Bush might play final game for Dolphins on Sunday


Bush might play final game for Dolphins on Sunday

DAVIE, Fla. (AP) With an underwhelming offense that needs upgrades to become playoff-worthy, the Miami Dolphins this winter could be eager to reach a deal with a 1,000-yard rusher who can also catch passes and score from anywhere on the field.

Or perhaps they'll deem Reggie Bush too expensive to keep.

On Sunday, Bush might play his final game for the Dolphins (7-8) when they close their season at New England. His two-year contract for nearly $10 million expires after the season, and the team hasn't offered him a new deal.

``I would definitely love to be back,'' Bush said Wednesday. ``There's definitely some unfinished business here, some things we want to accomplish, some things I would love to accomplish.''

Bush needs 40 yards rushing to reach the 1,000 milestone for the second year in a row since joining the Dolphins. He has been their primary playmaker, but he has yet to lead them to the playoffs - or even a winning season.

Because he's 27 at a position where youth is preferred, and because the recent market demand for free-agent running backs has been modest, Bush faces a likely pay cut wherever he plays next year.

And it's unclear how eager the Dolphins will be to join the bidding. They'll have more than $40 million in cap space, but they also have rookie running back Lamar Miller poised to assume a bigger role in 2013. And they have pressing needs at receiver, tight end, cornerback and defensive end.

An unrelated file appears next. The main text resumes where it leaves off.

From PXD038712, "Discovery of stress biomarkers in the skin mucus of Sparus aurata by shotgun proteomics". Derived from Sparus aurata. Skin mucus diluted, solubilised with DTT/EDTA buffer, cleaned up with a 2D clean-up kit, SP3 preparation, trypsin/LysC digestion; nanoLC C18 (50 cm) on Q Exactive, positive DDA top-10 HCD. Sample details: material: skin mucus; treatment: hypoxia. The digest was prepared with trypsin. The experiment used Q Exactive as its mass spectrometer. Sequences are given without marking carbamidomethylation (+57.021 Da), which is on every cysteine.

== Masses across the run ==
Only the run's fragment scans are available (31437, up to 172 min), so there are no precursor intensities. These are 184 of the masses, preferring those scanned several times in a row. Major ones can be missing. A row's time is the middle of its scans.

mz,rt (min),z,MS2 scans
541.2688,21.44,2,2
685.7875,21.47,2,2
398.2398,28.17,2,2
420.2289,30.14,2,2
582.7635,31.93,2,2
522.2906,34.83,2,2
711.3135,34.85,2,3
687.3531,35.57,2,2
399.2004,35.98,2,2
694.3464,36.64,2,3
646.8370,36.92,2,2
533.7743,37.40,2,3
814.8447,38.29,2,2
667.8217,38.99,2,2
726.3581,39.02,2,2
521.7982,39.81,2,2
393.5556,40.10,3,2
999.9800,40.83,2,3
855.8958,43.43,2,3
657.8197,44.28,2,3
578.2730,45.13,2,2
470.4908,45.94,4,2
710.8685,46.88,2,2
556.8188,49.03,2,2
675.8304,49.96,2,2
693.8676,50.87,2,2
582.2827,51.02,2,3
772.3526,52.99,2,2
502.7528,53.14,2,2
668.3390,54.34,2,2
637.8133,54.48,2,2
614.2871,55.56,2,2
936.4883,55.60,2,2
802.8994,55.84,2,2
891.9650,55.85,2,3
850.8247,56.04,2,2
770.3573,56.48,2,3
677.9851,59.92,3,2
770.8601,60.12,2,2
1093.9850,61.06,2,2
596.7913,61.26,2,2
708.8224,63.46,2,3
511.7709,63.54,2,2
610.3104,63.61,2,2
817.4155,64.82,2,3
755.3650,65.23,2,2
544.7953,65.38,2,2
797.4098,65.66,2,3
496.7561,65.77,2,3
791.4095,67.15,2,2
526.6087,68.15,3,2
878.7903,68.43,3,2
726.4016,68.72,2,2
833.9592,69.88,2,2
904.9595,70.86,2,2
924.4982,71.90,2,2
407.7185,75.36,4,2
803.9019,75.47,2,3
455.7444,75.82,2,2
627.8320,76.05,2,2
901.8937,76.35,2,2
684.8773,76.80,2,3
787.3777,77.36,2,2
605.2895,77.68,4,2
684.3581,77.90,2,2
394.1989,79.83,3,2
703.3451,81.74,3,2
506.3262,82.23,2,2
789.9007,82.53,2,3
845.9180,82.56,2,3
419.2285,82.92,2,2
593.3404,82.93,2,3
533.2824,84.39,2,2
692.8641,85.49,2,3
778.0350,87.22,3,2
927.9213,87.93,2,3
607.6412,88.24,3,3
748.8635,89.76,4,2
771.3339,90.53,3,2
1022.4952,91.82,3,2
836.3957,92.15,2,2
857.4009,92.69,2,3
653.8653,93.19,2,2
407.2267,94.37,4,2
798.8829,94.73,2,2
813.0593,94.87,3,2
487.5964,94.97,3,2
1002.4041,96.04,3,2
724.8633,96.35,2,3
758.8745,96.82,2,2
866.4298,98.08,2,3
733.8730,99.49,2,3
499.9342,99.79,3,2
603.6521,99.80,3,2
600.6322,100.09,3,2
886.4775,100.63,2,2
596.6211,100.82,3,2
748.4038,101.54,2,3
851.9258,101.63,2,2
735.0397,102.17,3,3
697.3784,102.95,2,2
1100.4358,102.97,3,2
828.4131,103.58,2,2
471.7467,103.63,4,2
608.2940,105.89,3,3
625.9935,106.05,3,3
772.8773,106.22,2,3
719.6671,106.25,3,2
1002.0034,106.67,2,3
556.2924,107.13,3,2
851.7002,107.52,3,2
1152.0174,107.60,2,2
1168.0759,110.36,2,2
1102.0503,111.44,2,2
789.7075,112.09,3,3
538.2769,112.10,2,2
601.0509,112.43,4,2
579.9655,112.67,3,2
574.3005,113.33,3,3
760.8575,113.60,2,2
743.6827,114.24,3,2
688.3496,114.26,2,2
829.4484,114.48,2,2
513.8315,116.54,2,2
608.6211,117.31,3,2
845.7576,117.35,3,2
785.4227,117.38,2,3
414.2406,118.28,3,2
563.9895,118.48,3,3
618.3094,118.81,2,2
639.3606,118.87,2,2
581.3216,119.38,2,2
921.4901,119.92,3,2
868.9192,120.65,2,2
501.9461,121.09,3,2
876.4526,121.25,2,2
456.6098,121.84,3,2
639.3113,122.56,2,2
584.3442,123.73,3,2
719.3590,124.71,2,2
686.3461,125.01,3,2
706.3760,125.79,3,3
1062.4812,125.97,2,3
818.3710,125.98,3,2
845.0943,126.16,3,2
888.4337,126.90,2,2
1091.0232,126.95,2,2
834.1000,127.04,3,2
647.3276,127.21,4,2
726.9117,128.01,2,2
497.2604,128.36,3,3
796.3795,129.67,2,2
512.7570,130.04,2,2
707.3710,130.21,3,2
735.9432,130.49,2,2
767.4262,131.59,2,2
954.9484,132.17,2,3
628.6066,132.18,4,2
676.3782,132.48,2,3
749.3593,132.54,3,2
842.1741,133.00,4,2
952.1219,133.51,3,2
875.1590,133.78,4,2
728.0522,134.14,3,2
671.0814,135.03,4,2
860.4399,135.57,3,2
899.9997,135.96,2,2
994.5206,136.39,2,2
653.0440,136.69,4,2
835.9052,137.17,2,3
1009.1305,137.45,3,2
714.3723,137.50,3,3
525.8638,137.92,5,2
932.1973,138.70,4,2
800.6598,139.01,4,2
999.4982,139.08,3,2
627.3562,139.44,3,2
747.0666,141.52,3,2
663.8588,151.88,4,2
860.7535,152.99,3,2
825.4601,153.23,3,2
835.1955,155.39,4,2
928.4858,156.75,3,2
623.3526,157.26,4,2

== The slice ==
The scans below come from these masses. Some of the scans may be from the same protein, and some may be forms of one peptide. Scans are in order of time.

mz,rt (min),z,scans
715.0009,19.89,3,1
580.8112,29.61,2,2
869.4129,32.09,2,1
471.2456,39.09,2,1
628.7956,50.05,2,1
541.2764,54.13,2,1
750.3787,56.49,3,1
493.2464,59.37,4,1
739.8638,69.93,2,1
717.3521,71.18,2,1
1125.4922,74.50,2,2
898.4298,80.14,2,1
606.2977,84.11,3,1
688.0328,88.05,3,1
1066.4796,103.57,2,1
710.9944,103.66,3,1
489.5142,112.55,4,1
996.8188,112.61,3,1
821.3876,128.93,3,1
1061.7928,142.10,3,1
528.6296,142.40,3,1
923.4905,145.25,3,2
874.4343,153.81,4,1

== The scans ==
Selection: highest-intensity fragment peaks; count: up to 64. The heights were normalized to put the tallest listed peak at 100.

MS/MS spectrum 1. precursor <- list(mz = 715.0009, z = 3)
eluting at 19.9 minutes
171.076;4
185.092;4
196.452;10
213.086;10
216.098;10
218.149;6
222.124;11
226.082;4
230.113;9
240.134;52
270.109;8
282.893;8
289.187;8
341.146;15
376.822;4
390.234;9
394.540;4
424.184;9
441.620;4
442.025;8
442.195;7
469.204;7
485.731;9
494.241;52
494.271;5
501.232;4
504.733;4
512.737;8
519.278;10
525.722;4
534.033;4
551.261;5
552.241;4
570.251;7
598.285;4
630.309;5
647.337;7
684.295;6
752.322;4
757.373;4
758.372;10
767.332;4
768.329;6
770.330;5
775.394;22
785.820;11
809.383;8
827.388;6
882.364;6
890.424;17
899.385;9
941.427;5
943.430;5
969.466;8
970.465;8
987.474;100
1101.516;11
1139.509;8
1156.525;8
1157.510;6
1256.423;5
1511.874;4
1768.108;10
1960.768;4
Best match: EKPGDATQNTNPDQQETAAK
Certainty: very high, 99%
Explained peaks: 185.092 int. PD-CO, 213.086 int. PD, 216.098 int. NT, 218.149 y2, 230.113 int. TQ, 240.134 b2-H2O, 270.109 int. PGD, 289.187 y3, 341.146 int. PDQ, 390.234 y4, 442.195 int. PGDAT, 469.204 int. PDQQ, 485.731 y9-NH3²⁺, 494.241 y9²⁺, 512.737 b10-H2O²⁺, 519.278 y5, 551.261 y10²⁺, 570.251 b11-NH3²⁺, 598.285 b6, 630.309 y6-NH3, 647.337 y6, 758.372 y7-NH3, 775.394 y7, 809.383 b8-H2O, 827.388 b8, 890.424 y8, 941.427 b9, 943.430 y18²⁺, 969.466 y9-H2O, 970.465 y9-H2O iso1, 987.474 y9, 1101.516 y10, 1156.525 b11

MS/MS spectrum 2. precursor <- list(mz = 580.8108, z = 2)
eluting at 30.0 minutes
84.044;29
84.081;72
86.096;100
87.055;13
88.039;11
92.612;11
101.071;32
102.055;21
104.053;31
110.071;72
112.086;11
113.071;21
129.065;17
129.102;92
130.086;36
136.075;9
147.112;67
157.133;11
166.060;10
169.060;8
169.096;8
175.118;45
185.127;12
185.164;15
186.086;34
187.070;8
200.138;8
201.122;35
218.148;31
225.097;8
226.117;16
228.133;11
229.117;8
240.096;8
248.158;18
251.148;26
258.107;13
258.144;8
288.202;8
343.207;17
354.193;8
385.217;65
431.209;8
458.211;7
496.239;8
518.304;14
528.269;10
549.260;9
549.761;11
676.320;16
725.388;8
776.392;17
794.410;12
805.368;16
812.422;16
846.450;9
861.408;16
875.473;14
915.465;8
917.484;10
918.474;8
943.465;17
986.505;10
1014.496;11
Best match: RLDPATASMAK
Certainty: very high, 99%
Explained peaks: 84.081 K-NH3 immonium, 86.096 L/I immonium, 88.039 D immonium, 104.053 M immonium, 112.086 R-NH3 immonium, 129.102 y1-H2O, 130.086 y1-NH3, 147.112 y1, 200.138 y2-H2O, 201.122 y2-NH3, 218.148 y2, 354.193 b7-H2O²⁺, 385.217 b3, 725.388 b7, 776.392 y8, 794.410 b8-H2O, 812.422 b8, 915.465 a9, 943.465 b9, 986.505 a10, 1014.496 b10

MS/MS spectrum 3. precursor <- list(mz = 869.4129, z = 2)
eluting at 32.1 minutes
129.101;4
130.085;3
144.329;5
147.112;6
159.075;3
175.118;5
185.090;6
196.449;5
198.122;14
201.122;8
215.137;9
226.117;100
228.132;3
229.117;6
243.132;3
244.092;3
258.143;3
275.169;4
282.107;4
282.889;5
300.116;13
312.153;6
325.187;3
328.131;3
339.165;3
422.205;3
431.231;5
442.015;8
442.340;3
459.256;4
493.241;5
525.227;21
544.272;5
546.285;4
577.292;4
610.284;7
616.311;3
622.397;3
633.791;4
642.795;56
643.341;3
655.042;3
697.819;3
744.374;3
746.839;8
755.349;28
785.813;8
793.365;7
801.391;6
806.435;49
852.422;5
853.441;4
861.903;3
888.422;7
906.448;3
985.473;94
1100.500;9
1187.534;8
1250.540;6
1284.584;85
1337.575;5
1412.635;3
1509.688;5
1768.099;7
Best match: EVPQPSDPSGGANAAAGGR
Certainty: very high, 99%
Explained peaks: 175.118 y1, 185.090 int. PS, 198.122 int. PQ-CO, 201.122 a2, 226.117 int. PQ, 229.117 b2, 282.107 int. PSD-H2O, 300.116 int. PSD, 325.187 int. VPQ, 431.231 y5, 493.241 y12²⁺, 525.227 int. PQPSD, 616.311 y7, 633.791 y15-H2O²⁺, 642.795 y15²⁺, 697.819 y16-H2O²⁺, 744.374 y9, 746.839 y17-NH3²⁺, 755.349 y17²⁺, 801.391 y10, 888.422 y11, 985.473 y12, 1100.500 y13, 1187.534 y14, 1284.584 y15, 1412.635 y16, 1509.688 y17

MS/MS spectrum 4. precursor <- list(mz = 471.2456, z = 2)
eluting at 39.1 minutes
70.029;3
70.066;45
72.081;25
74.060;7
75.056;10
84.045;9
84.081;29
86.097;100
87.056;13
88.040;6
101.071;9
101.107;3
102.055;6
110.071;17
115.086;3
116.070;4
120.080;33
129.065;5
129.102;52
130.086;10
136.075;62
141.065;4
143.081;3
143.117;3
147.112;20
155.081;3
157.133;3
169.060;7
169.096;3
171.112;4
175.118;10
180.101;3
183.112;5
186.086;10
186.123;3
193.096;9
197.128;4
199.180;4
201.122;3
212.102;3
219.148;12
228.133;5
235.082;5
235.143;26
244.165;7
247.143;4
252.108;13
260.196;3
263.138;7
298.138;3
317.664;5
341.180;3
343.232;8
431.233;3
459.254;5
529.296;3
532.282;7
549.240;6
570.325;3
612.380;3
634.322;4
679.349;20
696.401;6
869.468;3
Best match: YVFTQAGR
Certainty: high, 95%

A seven-year veteran, Bush has never made the Pro Bowl. But he has averaged 4.7 yards per carry with Miami, and he showed Sunday he wouldn't be easy to replace, scoring three touchdowns - two on receptions - in a win over Buffalo.

``He's always a factor in the game,'' Bills coach Chan Gailey said. ``He makes things happen.''

There were doubts about Bush's durability when he joined the Dolphins after five years with New Orleans. But he has missed only one game with Miami while exceeding 250 touches each of the past two seasons.

``He has certainly shown over the last couple years that he can be an every-down back,'' Patriots coach Bill Belichick said. ``He can carry the ball or catch it as much as you want to give it to him. Inside, outside, short passes, long passes, blitz pickup - whatever you want, he can do it all. He's a tough guy to match up against.''

Miami's offensive line is rooting for Bush to reach the 1,000-yard mark again, center Mike Pouncey said.

``It means a lot to us - we'll get presents,'' Pouncey said with a laugh. ``Reggie had a lot of doubters when he came to Miami. But he's everything for this team.''

Bush is the lone quick-strike threat on an offense that lacks speed at receiver and is still evolving with rookie quarterback Ryan Tannehill. This year Bush has runs of 65 and 53 yards, and more touchdown catches - two - than either of the Dolphins' starting wideouts.

``Reggie's just a versatile player,'' Tannehill said. ``When you have a guy like that, he's a real weapon.''

Bush said he would like to remain with the Dolphins because he doesn't want to keep bouncing from city to city, and because he likes Miami and is eager to help restore the franchise's winning tradition that dates to the days of Don Shula.

``I want to be able to bring back the passion about Miami football in the city and build a winning franchise here,'' he said.

The genial Bush has become the most popular player on a team battling fan apathy after making the playoffs just once since 2001. On Wednesday he and guard Richie Incognito were chosen co-winners of the annual Good Guy Award for being consistently helpful to the media.

Bush was then informed that the winner of the honor each of the past four years has gone on to play elsewhere the next season. Might that be an omen?

Bush laughed and looked at Incognito.

``One of us has to stay, at least,'' Bush said.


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Redskins OTA practice report—QB Alex Smith sharp

Associated Press

Redskins OTA practice report—QB Alex Smith sharp

Even though it was a bright, warm Wednesday in Ashburn the Redskins held their OTA session in the practice bubble because recent rains have left their outdoor fields to soggy to use. Here are my observations from the practice: